With the blazing new world and the ever-increasing success of 20-somethings in the art world, it is refreshing to see an artist making a daring entry at a rather more advanced age. Yet as the saying goes, good red wine takes time to mature and indeed in the annals of the history of art, this usually is the case. This is understandable: depth requires the accumulation of experience, rather than simply a skillful hand and a witty mind.
To this end, the art of Rachel Portman Manor will be shown at the Frishman 46 Gallery in Tel Aviv in October and November. Rachel’s artwork is rational, emotional and evocative, and it promises to be an exhibition of high quality and depth of perception. In what follows, I shall justify why.
An exhibition of high quality and depth of perception
Rachel tells me she was quite precocious at school, and while this may have appeared as an ineptitude toward academia, it is more likely the development of a spirit that questions authority and allows for creative free thinking and personal exploration. Her background includes time at the Tel Chai art school where she studied graphic design. One of her teachers, she recalls, had been a student at the Bauhaus, and this may be memorable for the Bauhaus specifically attempted to make art socially relevant and connect the pure and the applied in a meaningful and utopian vision. This may have been the first influence that would later serve the artist’s lifelong fascination and understanding of materials.
Moreover, she has a background as an “architectural technician,” which serves to develop further her sensitivity for the material and the almost mystical quality that corresponds with a given material’s set of properties and propensities. Yet as an artist, she goes further than simply the material and physical reality.
For example, she explains, metal is extremely strong, and even if bent remains somewhat taunt or even unbreakable, hence the use of steel to reinforce concrete, the advent of which at around the turn of the last century was monumental and groundbreaking. It is these properties that she then connects to intuitively and emotionally, explaining that the self needs to be like metal and not break to the social forces or the winds of fortune. It is this backbone, if you like, that gives a person “the spirit, energy, will and opportunity to grow.” Ironically, she continues, the hardness and enduring permanence is the foundation upon which one can fly like “a butterfly going from flower to flower.”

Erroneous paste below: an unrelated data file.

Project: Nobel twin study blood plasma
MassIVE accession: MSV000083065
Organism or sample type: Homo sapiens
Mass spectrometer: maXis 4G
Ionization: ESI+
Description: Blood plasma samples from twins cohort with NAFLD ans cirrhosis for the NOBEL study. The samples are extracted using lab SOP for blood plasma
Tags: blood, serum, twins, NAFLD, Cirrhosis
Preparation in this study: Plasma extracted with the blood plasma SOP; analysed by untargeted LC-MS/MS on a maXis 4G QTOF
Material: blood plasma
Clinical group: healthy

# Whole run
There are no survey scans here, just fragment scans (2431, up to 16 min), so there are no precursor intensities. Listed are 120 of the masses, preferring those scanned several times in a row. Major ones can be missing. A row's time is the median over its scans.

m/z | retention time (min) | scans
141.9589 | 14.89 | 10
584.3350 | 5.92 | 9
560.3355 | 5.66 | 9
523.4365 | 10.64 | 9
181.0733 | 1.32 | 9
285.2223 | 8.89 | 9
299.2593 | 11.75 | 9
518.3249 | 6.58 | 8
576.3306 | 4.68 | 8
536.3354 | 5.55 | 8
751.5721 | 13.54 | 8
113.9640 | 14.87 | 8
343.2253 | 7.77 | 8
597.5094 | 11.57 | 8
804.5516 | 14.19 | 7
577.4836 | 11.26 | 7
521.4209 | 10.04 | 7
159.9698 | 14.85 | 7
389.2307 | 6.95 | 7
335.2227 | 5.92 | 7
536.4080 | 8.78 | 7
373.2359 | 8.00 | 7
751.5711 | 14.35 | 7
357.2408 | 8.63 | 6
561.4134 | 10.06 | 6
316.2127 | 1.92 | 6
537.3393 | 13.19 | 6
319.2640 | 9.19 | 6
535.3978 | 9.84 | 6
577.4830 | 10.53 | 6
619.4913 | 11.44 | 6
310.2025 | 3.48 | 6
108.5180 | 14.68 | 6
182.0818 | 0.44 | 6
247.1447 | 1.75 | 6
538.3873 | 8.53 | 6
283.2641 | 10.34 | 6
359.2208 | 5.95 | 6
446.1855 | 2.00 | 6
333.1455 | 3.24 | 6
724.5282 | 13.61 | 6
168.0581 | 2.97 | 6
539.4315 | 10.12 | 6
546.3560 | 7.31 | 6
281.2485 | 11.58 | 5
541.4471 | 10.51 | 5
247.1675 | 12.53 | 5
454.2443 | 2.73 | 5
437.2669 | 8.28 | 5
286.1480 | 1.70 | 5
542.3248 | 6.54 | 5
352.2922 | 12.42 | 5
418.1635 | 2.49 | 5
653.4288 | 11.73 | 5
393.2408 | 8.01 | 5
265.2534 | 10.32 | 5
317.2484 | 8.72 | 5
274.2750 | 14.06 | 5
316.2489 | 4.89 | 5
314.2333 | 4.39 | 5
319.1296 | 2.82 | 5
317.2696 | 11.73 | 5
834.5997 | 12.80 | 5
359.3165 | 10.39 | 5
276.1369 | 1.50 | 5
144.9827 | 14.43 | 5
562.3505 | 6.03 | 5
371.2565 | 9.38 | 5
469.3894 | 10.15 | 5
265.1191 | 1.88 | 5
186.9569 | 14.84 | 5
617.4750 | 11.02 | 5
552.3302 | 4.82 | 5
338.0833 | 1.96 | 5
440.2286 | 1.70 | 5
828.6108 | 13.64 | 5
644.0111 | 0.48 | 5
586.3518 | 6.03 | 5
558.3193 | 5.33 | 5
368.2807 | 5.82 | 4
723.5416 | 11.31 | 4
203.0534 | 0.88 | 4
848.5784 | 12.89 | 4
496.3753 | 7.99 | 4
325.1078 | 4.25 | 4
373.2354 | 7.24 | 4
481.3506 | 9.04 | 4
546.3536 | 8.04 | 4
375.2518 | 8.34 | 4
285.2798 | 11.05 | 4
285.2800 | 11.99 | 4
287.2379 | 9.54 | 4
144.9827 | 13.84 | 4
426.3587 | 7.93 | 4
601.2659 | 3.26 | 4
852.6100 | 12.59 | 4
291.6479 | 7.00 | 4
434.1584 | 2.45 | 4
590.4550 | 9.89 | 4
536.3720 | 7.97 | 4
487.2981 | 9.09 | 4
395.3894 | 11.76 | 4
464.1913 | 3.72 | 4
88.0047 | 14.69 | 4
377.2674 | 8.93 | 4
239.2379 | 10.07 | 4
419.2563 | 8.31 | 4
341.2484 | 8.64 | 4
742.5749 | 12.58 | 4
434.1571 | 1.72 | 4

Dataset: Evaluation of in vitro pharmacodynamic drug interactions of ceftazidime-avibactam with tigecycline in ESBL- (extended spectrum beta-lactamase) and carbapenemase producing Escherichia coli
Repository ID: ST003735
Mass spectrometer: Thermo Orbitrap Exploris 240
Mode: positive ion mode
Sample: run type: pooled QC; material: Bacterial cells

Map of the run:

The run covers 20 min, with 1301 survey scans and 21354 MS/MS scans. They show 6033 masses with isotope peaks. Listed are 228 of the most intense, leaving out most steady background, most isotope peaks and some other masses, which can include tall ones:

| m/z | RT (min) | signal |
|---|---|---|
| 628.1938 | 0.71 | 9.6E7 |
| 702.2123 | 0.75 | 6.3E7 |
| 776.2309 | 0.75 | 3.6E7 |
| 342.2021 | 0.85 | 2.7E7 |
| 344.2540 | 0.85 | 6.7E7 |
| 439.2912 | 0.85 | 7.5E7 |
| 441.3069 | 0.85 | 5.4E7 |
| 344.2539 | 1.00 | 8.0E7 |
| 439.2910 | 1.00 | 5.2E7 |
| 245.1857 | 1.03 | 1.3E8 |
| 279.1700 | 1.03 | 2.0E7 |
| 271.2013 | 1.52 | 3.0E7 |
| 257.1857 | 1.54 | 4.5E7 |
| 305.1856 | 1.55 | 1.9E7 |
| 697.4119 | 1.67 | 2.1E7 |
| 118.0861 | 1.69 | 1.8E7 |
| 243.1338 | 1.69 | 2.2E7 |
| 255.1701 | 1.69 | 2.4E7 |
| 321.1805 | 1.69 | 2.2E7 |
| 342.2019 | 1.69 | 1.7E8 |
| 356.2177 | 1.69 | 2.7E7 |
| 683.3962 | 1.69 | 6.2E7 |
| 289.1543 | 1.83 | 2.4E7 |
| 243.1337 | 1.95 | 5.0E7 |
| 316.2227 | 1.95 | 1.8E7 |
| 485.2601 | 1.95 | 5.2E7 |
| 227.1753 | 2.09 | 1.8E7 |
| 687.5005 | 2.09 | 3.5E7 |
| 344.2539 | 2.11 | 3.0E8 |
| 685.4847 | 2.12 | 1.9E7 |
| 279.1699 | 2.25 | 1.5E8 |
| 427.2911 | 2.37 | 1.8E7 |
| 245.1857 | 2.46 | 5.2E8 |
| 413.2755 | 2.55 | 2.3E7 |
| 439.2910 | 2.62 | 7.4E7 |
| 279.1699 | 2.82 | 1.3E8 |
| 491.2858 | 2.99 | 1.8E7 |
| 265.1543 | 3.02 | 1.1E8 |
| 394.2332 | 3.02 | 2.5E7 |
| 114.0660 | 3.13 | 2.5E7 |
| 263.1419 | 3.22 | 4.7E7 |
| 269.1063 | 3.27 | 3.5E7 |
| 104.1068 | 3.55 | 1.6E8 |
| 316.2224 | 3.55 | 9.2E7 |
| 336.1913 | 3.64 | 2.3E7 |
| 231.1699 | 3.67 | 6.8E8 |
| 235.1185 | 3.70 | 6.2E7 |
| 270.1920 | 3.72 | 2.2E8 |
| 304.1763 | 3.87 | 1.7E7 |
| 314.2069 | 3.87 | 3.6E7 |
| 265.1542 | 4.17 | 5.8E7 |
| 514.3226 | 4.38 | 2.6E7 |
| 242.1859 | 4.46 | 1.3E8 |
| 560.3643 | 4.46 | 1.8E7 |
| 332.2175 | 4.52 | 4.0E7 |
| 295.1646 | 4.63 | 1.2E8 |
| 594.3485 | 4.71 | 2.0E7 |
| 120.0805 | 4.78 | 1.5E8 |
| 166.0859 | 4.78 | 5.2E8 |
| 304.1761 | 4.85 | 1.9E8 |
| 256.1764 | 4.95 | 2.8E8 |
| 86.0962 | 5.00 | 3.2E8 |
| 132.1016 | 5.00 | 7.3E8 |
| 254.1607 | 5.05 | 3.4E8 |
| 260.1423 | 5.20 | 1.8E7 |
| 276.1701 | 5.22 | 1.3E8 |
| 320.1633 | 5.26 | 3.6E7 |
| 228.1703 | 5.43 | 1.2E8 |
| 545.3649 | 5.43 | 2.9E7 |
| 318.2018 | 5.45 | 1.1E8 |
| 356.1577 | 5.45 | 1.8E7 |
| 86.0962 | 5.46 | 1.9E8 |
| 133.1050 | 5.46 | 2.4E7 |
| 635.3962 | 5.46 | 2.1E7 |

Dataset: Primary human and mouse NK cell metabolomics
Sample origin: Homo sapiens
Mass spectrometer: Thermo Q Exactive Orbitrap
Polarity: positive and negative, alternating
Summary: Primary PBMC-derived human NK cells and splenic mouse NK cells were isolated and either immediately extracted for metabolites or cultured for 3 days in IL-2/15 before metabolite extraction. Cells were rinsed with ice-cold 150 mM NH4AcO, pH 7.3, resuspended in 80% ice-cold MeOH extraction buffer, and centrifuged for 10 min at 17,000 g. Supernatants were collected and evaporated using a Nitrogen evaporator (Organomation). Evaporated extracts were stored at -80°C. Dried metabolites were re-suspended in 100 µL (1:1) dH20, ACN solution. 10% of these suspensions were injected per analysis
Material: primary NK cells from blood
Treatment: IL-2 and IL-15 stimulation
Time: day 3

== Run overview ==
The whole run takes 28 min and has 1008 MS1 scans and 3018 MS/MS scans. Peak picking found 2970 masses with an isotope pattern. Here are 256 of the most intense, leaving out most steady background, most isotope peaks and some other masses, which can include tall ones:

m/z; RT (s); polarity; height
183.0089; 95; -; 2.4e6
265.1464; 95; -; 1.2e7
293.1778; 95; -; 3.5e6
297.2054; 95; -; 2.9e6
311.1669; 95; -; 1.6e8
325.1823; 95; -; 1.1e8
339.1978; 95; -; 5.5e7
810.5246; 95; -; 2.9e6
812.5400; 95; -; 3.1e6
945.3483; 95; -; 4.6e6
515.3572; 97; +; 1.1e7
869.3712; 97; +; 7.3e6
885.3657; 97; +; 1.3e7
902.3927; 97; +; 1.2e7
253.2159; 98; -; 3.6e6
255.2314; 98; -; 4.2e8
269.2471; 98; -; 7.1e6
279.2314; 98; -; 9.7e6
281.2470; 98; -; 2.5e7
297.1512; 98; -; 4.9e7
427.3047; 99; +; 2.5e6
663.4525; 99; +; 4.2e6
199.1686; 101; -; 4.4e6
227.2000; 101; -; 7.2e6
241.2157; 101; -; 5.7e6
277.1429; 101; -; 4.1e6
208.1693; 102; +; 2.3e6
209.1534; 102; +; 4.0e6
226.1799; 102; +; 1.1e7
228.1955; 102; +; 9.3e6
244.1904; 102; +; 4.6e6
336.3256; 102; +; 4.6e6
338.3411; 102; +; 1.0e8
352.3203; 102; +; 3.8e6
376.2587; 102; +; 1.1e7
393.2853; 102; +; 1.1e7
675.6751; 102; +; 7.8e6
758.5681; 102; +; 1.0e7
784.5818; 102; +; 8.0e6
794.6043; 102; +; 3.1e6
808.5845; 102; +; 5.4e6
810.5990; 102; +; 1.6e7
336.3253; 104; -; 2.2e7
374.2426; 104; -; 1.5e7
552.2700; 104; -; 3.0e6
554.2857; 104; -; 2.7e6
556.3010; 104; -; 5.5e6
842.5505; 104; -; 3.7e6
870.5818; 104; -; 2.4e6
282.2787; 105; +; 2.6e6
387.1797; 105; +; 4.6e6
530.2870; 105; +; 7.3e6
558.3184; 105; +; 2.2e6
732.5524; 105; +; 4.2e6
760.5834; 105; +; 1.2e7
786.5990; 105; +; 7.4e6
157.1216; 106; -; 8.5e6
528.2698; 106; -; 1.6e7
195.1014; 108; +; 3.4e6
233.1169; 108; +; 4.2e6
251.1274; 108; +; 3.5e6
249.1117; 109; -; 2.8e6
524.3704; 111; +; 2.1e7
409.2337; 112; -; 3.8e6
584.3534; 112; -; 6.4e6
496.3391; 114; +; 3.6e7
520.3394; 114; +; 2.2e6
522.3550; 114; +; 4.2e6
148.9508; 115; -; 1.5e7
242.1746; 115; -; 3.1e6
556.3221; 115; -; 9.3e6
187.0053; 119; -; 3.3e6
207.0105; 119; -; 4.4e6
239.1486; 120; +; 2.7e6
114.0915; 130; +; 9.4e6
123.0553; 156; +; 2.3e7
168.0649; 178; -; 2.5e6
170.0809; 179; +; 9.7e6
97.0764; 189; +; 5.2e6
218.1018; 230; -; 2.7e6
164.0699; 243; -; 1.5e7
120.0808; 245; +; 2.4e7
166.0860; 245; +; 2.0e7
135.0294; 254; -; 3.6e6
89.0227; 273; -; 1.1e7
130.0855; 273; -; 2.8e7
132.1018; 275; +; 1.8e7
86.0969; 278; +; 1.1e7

The combined strength of solidity and fluidity is important if we are to navigate our path in life. While Rachel has been beset by tragedy and loss in her life as we all eventually encounter to varying degrees, so she sees adversity, frustration, anger, and loss as paradoxically the fuel to make of oneself something: “One has to be something with being,” she esoterically quips.
She further elaborates that one must almost prove one’s existence and enduring pain and loss, and I surmise, transforming memory, even painful ones, into an art form of aesthetic power and presence is the antidote and the mechanism through which one grows. Carrying the metaphor of “growth” further, she uses the word “fruits” to describe coming through the other side of the crucible and creating artworks.
I asked her whether the metaphor of the “butterfly,” “fruit” and “growing” applies to the inert, inanimate world of materials, and she lucidly articulated that the provenance, the very source of such materials, is indeed in the organic realm of nature, only later to be transformed through technology into steel, glass, iron, and wood in a usable form to build and construct. In this sense, nature and culture coalesce in the artist’s attentiveness to nature, building construction and its transformation into her art.